Let’s face it: sleep as a parent is limited, regardless of how ‘good’ or ‘bad’ your kids sleep. Maximizing the amount of sleep – and more importantly, the quality – we’re getting as parents is crucial to being better equipped to handle interrupted sleep, and to be more intentional about the nighttime parenting choices we are making with our children. Though this is something we all know well, putting good sleep hygiene into practice is often easier said than done. When it comes to adult sleep, there are many small changes to be made that add up to a more restful night’s sleep.
We all strive for a good night’s sleep, but many don’t realize the importance of a healthy diet rich in sleep promoting foods and nutrients in order to achieve a more restful night’s sleep. Specifically, our diet needs to include sleep boosting foods that help to promote the production of serotonin and melatonin. Foods high in tryptophan, such as dairy, sea vegetables, and some proteins like turkey, help the body to metabolize this essential amino acid into serotonin, which is the precursor to melatonin. Conversely, there are also anti-sleep foods such as caffeine, alcohol and spicy or high sugar foods, that if eaten too close to bed, can actually interfere with a good night’s sleep. Tracking which foods help and which ones hinder your sleep is a good way of helping to meal plan in a way that supports your individual sleep needs.
Though many of us find it relaxing to watch our favourite shows after the kids are in bed, the blue light that is emitted from screens and artificial lighting inhibits the body’s natural production of melatonin, the neurotransmitter that prepares our body for sleep. Limiting blue light exposure by dimming the lights, turning devices to night mode, and wearing blue light-blocking glasses will allow your body to adequately build up sufficient melatonin before sleep. I recommend reducing your blue light exposure for at least 60-90 minutes before you head to bed – and the same goes for kids, too!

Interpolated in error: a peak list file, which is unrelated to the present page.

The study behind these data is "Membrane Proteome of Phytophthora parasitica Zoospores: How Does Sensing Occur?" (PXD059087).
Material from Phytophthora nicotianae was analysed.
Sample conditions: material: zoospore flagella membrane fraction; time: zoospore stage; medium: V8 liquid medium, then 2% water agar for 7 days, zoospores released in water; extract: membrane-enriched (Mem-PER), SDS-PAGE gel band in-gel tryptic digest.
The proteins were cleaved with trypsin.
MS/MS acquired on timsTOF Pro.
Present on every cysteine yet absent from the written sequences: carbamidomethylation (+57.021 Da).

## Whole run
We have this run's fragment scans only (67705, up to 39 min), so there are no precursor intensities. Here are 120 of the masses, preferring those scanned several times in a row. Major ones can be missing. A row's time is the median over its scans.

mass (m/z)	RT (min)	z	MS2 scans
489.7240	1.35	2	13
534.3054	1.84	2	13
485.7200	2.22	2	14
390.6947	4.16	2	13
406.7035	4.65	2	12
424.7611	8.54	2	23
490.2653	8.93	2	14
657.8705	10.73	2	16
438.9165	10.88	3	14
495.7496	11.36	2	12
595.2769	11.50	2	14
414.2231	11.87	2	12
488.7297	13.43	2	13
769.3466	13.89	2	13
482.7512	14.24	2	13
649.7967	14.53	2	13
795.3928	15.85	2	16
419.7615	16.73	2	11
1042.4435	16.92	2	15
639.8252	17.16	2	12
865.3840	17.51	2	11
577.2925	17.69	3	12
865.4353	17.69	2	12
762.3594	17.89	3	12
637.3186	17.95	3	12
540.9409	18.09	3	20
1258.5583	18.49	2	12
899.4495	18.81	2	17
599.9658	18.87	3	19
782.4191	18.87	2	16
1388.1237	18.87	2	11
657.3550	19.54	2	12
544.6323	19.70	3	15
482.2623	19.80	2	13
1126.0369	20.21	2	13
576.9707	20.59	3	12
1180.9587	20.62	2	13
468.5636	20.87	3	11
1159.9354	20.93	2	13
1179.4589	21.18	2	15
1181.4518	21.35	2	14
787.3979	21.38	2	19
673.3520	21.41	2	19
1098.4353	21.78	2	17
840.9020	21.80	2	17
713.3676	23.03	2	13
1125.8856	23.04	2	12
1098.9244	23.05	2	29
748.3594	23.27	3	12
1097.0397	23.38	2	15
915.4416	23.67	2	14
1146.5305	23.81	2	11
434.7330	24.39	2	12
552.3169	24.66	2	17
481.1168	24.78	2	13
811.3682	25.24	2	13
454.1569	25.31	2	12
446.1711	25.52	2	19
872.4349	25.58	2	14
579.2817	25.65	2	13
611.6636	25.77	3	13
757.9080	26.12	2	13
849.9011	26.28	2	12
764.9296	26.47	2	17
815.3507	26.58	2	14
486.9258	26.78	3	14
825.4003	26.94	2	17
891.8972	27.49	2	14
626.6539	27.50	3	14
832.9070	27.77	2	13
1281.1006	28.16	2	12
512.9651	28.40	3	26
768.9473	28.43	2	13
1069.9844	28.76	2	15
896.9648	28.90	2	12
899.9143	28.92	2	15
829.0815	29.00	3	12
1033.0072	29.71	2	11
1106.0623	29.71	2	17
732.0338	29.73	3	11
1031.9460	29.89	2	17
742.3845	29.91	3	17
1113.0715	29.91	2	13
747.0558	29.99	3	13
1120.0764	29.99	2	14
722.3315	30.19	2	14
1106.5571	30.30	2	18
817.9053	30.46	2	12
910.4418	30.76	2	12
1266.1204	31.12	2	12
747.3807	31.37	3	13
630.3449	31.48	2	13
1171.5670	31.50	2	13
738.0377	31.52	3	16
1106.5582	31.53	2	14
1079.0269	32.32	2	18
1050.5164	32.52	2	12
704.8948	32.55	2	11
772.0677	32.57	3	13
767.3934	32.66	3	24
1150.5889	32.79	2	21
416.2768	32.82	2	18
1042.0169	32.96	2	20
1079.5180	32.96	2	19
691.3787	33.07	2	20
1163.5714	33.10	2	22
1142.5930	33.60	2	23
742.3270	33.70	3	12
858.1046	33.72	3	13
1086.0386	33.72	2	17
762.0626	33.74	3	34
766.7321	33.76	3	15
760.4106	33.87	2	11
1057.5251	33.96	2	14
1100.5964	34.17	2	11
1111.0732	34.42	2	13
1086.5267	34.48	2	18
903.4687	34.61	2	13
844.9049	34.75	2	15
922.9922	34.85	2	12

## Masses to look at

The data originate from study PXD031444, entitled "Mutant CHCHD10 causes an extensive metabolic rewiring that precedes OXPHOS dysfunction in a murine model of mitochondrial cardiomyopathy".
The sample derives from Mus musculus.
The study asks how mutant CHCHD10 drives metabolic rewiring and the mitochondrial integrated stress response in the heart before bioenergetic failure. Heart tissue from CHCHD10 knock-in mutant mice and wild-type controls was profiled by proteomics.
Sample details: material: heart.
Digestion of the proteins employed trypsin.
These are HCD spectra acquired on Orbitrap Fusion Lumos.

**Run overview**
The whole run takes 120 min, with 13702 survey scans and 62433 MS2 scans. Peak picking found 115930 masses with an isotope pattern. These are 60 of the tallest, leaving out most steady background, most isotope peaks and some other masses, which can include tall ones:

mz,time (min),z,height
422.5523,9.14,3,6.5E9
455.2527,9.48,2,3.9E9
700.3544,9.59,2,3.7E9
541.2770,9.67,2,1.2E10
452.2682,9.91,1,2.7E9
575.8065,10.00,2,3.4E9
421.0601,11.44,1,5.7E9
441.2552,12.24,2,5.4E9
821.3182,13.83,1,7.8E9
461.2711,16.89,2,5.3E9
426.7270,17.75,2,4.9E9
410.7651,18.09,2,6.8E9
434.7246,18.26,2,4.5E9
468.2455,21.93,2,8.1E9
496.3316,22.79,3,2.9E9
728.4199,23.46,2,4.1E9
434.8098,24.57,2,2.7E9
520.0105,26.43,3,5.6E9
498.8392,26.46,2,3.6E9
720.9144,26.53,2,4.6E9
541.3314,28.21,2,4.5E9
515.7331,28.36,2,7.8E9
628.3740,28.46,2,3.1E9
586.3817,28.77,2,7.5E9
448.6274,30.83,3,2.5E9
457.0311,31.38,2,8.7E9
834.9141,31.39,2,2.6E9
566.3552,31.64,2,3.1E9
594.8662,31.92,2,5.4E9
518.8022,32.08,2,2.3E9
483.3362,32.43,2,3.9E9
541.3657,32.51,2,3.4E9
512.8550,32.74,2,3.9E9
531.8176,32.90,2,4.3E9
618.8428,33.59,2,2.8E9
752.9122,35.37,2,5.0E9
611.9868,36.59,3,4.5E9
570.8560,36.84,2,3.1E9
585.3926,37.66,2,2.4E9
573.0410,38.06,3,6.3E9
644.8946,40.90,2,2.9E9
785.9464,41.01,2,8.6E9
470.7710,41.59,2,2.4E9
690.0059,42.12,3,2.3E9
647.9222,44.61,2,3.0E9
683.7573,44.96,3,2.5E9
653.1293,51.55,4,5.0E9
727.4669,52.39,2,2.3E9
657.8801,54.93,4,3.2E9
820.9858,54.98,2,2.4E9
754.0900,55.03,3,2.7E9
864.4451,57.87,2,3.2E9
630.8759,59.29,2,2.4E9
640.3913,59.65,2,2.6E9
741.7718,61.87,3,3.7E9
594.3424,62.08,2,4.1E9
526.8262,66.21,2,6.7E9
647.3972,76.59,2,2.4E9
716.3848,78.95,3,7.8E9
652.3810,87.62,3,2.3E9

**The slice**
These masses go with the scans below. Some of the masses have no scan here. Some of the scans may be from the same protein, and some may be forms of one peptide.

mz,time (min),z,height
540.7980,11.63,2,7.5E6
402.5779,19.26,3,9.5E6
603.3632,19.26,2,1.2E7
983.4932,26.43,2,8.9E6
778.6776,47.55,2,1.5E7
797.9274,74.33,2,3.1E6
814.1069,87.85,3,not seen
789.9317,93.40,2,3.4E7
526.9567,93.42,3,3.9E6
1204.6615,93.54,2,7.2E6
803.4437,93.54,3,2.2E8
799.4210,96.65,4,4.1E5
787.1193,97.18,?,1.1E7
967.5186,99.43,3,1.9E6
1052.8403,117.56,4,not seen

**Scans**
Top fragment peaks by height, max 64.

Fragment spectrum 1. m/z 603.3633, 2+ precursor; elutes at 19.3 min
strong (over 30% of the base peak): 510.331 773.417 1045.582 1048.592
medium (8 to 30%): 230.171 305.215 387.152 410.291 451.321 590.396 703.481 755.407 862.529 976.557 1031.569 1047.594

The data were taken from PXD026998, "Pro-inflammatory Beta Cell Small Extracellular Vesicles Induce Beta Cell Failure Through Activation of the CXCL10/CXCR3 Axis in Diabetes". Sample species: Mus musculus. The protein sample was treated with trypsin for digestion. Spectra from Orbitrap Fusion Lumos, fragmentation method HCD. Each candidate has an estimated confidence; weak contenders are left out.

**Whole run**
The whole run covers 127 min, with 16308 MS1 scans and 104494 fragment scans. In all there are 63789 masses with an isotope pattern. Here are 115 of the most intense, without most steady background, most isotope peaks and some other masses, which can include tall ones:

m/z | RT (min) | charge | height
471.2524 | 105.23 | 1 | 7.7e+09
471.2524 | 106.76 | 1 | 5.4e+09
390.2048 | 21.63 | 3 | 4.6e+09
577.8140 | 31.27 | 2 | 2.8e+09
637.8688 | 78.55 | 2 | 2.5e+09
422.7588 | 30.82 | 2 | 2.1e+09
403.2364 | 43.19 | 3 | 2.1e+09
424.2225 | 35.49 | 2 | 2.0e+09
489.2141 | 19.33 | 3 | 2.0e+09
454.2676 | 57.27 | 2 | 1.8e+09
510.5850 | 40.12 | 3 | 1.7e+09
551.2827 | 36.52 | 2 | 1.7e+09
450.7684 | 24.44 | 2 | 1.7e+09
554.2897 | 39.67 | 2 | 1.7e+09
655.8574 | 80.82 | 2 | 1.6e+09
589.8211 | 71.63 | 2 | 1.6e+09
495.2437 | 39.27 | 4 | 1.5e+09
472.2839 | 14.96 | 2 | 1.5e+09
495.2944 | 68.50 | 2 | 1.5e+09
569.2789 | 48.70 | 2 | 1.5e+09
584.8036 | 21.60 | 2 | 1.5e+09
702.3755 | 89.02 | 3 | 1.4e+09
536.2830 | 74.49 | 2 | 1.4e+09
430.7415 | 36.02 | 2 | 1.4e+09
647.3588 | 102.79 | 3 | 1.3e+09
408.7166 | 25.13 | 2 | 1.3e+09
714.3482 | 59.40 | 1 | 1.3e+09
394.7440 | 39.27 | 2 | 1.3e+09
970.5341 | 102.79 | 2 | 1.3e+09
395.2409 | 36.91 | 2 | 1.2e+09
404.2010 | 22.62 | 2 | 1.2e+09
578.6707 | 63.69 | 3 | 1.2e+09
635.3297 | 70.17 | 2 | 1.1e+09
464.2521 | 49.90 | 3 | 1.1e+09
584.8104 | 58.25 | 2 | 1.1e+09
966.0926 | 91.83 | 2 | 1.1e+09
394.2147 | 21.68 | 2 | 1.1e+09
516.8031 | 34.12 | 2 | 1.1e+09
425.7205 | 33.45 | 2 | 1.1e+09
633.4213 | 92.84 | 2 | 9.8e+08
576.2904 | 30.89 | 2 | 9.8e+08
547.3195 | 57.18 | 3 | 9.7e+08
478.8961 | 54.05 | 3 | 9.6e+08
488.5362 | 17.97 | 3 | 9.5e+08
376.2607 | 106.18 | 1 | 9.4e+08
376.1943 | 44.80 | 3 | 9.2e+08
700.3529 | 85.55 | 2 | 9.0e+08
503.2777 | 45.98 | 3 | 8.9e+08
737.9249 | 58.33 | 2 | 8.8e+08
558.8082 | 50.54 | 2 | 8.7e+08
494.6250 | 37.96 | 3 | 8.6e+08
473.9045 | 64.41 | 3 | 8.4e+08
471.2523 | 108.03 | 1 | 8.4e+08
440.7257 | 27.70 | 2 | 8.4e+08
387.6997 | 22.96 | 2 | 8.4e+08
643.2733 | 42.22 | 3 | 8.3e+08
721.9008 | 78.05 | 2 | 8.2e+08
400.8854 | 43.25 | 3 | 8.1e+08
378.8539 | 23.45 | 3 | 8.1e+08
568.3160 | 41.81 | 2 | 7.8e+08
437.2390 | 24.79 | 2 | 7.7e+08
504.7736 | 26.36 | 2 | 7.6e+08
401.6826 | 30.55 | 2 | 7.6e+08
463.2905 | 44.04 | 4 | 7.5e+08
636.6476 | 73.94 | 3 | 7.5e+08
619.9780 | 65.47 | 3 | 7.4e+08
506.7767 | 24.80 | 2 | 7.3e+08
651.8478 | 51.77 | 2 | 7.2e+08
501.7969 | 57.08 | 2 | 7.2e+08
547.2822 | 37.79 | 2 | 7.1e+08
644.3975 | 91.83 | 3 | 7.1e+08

Bedtime routines aren’t just for kids! Getting into a regular routine can help signal to your body that it is time for sleep. This includes not just the parts of your routine, but also the timing. Keeping the time you go to sleep consistent allows your natural circadian rhythm to prepare your body to fall asleep before getting overtired. Once you become overtired, you’ll experience a spike in cortisol levels, making it even more difficult to get to sleep and stay asleep. This is true for kids as well, and may be one of the reasons your baby or toddler experiences false starts. Additionally, much like our children, adults benefit from a variety of sleep associations, too.
Clear Your Head
If you regularly have a hard time settling to sleep without your mind racing, practicing mindful meditation before bed can help to clear you of the stress, worry, and to-do lists of daily life. Using apps like Better Sleep or Calm are a great way to settle in with guided meditation. Alternatively, you can test out a variety of self-guided breathing techniques to calm your nervous system. I personally recommend 4-7-8 breathing (inhale for a slow count of 4, hold for 7, and exhale for 8; then repeat 4 times), or left nostril breathing (intentional breathwork through your left nostril by blocking the right nostril, as the left side of the body is focused on calming, while the right side is focused on re-energizing).
If you find yourself still struggling to clear your mind, write it down! Keep a notebook or pad of paper on your bedside table, so that if you find yourself unable to clear your mind, you can put it on paper. Writing lists have been shown to reduce anxiety, boost productivity, and improve focus.
It probably won’t surprise you to learn that exercise can improve sleep, too. The high levels of exertion during a workout can increase your body’s need for sleep and improve sleep quality as well. A 2020 study found that HIIT workouts specifically resulted in longer sleep time, greater sleep efficiency, and less waking up in the night. Moreover, if you work out at roughly the same time each day, your body’s internal clock (also called your “circadian rhythm”) will thank you. Syncing your workouts with your circadian rhythm can help you to further reap the benefits of the hard work you are putting in. If you’re getting back into exercise again as a new mom, try a postpartum workout class to ease back into exercise safely.
While all of these practices can have a positive impact on sleep, it’s important to remember that parenthood is an exhausting time that may leave you feeling out of control over your own needs. Sleep is a biological function that can’t be forced; rather, you can set all the conditions that allow sleep to overtake your body. This is equally true for our children’s sleep, and letting go and focusing on where you can control making changes will help to reduce anxiety around sleep deprivation. If you’re unsure of how best to make changes in your home, I offer a variety of support options to meet the needs of each unique family.
Note: This post is for educational purposes only and does not replace medical advice or treatment from your health care provider. Always follow the advice of your primary care provider when making decisions about your health and well-being.